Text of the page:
Building the Fleet, One Donation at a Time

Private funds help the Coast Guard Academy upgrade its sail training boats. "Past the Spindle" for our October 21, 2009, CW Reckonings

Leadership 44 368 drawing

By design, the Leadership 44 is meant to be durable and to provide a team-building experience for the Coast Guard cadets onboard. Pedrick Design

Though they’re still waiting for final contracts to be resolved, a small cadre of Coast Guard Academy supporters found a reason to toast the future during the U.S. Sailboat Show in Annapolis, Maryland. Now, only a final bit of bureaucracy stands between the scuttling of a fleet of well-worn, half-century-old sail training vessels and the launch of a brand spanking new flotilla of Leadership 44s. Designed by David Pedrick, certainly four, and possibly eight of the L-44s will be built in Maine by Morris Yachts, with work expected to begin later this fall.

On hand during the boat show reception earlier this month were members of the Coast Guard Foundation, a group of private citizens who raise funds to support the Academy, located in New London, Connecticut. The Foundation is working alongside the Alumni Association and the Parents Association to raise approximately $6.5 million in private donations to build the new boats. Federal dollars are not available because of the way the Coast Guard’s funding is structured.

“This project will absolutely impact every cadet at the academy over the next 15 years,” says Bob Hallock, former chairman of the Alumni Association and the current chair of the L-44s’ Procurement Committee. For that reason, he believes the groups involved will meet their goal and be able to provide one boat for each of the academy’s eight cadet companies.


Currently, the academy conducts its summer coastal leadership cruises with four Luders 44s that were bought in the early 1960s. While the U.S. Navy has upgraded its own fleet of Luders twice in the same period, Hallock notes Coast Guard cadets are sailing the same boats he sailed as a member of the Class of 1972. And because of the small number of boats, about 40 percent of each class of cadets don’t get to participate in the two-week-long training cruises that take place between their second and third years.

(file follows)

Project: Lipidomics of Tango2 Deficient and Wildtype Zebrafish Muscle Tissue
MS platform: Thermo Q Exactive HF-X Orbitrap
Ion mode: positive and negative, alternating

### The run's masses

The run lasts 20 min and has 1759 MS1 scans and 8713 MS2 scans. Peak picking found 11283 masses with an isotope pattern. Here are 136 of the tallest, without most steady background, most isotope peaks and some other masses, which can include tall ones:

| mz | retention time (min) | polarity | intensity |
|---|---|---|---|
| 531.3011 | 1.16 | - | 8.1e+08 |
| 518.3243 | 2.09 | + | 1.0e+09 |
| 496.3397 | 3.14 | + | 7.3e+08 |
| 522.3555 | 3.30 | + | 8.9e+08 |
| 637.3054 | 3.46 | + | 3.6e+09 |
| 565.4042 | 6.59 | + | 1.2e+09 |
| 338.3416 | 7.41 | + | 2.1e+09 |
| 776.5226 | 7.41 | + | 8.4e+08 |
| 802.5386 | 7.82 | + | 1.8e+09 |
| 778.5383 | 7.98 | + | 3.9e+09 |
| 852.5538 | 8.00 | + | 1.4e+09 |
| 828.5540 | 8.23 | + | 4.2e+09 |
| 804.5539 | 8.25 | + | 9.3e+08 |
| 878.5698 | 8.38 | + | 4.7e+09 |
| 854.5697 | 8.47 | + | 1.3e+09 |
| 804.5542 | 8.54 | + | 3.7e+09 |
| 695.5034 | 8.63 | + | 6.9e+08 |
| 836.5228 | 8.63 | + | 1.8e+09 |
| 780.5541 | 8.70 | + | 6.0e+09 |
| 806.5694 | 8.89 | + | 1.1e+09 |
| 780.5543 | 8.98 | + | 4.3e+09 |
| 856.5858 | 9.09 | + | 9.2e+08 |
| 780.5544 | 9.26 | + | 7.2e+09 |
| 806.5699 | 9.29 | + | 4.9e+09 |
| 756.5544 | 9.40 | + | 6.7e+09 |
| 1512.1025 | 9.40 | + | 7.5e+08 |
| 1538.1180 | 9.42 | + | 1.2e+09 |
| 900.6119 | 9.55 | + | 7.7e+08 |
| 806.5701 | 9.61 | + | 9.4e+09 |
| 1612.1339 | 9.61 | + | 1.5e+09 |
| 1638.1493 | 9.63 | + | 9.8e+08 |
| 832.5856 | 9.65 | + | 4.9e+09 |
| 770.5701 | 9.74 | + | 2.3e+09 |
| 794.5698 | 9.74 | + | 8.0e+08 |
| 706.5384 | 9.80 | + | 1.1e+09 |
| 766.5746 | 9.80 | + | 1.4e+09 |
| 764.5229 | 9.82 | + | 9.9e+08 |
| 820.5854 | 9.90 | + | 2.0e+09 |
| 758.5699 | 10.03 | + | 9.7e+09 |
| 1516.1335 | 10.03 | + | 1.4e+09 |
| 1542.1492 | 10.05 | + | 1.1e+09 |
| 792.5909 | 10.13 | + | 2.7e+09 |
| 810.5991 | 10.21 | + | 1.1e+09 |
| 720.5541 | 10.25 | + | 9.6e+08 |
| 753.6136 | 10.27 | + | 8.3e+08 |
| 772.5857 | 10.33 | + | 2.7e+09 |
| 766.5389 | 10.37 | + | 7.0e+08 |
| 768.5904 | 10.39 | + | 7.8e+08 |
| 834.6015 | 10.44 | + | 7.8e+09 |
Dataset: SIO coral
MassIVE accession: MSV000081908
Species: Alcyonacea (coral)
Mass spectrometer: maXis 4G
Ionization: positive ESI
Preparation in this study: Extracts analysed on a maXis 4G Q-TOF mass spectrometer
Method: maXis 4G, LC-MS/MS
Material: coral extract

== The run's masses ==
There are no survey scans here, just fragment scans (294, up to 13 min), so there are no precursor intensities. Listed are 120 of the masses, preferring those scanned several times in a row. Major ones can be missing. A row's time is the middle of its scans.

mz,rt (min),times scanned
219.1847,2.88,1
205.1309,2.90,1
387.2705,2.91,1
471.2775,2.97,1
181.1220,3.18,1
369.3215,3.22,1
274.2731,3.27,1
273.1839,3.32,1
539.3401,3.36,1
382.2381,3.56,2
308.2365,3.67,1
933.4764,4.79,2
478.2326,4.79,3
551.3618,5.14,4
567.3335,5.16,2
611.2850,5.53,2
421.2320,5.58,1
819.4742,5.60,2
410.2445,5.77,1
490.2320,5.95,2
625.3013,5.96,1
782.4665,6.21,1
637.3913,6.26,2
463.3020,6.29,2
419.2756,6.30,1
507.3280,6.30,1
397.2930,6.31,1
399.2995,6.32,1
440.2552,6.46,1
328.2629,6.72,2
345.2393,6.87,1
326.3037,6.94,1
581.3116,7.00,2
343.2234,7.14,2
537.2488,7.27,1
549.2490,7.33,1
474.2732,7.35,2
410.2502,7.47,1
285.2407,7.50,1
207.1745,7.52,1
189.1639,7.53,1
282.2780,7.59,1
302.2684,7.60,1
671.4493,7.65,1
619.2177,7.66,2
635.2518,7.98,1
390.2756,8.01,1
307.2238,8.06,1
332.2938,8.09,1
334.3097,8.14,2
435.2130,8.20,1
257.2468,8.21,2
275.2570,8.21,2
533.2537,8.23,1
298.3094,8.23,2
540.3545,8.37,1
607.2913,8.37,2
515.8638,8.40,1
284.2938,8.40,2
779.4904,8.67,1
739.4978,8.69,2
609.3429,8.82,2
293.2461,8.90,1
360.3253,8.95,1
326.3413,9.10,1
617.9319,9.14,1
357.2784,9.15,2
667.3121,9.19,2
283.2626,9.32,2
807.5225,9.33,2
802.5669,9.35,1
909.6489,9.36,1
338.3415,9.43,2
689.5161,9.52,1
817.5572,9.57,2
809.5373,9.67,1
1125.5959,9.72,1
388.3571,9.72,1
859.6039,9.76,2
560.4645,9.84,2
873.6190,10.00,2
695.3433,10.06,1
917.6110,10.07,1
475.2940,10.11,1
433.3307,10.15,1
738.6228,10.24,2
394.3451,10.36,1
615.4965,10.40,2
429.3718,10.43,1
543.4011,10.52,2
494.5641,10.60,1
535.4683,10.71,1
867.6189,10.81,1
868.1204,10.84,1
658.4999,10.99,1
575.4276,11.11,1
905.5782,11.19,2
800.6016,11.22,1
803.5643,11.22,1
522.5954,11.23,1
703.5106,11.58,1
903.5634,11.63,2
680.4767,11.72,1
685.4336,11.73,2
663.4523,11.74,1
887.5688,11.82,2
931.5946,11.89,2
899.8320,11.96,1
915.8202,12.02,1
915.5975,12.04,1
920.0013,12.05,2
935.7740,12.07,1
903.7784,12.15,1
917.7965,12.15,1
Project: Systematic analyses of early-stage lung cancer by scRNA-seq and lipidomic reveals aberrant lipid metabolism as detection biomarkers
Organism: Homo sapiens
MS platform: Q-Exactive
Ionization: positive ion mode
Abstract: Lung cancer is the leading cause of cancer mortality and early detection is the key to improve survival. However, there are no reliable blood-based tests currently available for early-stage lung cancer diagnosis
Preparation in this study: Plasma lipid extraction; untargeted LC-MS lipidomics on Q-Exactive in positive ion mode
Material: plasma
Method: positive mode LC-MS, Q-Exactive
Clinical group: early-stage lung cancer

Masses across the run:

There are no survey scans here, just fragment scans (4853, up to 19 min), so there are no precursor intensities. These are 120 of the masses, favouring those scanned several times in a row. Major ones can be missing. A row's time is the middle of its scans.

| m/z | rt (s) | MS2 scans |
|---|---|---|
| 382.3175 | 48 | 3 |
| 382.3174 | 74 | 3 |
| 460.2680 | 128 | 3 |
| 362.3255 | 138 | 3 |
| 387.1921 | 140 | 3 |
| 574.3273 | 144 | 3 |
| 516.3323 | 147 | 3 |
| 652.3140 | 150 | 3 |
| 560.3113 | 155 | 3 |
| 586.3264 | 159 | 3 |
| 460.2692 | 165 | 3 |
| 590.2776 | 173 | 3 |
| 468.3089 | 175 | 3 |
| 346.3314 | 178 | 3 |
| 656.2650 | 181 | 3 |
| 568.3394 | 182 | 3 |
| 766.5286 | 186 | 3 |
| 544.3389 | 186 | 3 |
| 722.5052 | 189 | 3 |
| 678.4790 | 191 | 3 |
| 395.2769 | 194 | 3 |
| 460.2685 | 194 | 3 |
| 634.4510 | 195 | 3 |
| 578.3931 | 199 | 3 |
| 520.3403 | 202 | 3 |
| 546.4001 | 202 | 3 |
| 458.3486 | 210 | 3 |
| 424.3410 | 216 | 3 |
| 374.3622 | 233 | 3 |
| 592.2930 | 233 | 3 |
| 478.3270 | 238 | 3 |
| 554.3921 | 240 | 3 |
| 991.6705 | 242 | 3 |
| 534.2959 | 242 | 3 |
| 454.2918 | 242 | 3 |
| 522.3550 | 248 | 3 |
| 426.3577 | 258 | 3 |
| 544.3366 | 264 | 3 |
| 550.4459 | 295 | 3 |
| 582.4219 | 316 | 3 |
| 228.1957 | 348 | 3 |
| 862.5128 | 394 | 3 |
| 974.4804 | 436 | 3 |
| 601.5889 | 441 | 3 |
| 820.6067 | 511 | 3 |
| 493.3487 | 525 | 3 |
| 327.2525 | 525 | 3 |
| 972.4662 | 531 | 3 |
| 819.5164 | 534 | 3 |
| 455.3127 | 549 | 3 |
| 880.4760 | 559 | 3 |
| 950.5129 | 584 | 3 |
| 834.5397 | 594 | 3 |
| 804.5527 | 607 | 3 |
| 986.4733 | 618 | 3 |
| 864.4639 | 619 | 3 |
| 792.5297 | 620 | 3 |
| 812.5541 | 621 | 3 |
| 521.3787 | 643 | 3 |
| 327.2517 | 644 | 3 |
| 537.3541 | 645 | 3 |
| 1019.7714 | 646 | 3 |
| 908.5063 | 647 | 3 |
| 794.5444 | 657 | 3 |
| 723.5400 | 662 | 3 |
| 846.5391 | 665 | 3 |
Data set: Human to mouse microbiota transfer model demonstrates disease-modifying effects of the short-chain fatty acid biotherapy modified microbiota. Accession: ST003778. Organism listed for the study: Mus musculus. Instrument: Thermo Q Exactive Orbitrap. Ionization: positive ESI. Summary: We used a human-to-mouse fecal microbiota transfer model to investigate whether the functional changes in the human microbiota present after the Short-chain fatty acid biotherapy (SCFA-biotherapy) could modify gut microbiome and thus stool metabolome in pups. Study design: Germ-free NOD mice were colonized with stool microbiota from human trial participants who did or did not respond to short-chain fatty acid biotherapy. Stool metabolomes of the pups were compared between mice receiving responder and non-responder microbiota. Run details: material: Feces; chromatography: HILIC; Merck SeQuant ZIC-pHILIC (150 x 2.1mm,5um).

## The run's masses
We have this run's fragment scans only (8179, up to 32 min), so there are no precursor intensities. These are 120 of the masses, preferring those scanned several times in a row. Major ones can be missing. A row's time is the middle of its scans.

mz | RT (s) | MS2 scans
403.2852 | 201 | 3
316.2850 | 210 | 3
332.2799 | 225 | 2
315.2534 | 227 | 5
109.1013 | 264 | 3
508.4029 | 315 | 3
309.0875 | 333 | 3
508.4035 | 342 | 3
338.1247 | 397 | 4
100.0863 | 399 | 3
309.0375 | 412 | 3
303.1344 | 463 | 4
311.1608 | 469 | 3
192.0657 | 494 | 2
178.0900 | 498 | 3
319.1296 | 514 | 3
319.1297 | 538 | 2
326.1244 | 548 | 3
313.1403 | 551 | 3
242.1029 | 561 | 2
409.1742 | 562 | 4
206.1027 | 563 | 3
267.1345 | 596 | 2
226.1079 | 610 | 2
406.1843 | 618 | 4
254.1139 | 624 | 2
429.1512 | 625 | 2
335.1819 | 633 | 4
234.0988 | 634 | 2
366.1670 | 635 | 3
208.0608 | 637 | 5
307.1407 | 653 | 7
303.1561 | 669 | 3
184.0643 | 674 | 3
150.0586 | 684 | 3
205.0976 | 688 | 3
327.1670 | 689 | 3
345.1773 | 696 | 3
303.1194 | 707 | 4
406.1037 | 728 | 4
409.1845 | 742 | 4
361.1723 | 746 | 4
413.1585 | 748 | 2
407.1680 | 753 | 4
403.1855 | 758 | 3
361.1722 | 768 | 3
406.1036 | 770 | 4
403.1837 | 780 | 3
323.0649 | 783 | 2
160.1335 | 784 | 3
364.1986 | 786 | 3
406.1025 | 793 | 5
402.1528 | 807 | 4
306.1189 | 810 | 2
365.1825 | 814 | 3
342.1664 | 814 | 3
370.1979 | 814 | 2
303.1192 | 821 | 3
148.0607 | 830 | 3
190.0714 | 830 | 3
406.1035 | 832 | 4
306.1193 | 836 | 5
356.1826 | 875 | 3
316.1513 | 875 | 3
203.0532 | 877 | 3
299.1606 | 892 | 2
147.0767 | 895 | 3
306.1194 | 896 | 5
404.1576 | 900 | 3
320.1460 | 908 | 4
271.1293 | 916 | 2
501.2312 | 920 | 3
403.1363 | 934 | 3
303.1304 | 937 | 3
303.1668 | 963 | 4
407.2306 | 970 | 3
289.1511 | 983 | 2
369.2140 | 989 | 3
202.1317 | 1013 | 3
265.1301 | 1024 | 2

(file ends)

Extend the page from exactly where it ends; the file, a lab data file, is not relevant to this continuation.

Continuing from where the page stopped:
Coast Guard operations rely on relatively small squads, says Hallock, and the summer cruises are used to teach cadets how to effectively build and work in small teams. By building eight boats, it will ensure every cadet-six or seven per boat, per cruise-will receive this small-boat, skill building experience.

The new L-44s are based loosely on Pedrick now-8-year-old design for the new Navy 44s. Some of the new design elements include slightly less sheer, a bit prouder stem, and an open transom.


But, notes Hallock, like the Navy’s boats, these new ones will be “cadet proof.”

“In our parlance, we don’t refer to them as yachts, we refer to them as workboats,” says Hallock.

“They’re teaching tools, they’re education platforms. It’s not about teaching how to pull strings and sail, it’s about the teamwork involved in making the boat go, and identifying the leadership ability and team building skills in the cadets,” says Pedrick, describing the design criteria he brought to the project. He says they’ve significantly updated the hull and rig design, and optimized it for coastal cruising. But in the end, the L-44s will still be fairly conservative and heavy boats that can weather a long lifetime of being abused by novice sailors.


To find a builder, about a dozen yards were approached, but in the end, Morris Yachts won out because they already build a similar boat-in size and strength-with its ocean-going sailboats. Of note, says Hallock, is the relationship that developed with Morris during the bid process, and the fact that the builder agreed to provide 10 years of technical support.

Hallock says he expects the contract for the first four boats will be signed in the next couple weeks and that they could be ready for sailing, possibly next year. He expects a follow-on agreement for four more by spring. With luck-and donations-there’ll be eight boats sitting at the academy’s docks by the summer of 2011.
Interested in learning more? A new website is scheduled to go live on Friday (October 23).

Who knows, a couple years from now, that kid with the Iowa accent stepping aboard your boat in the middle of the night might just know what sailing’s all about.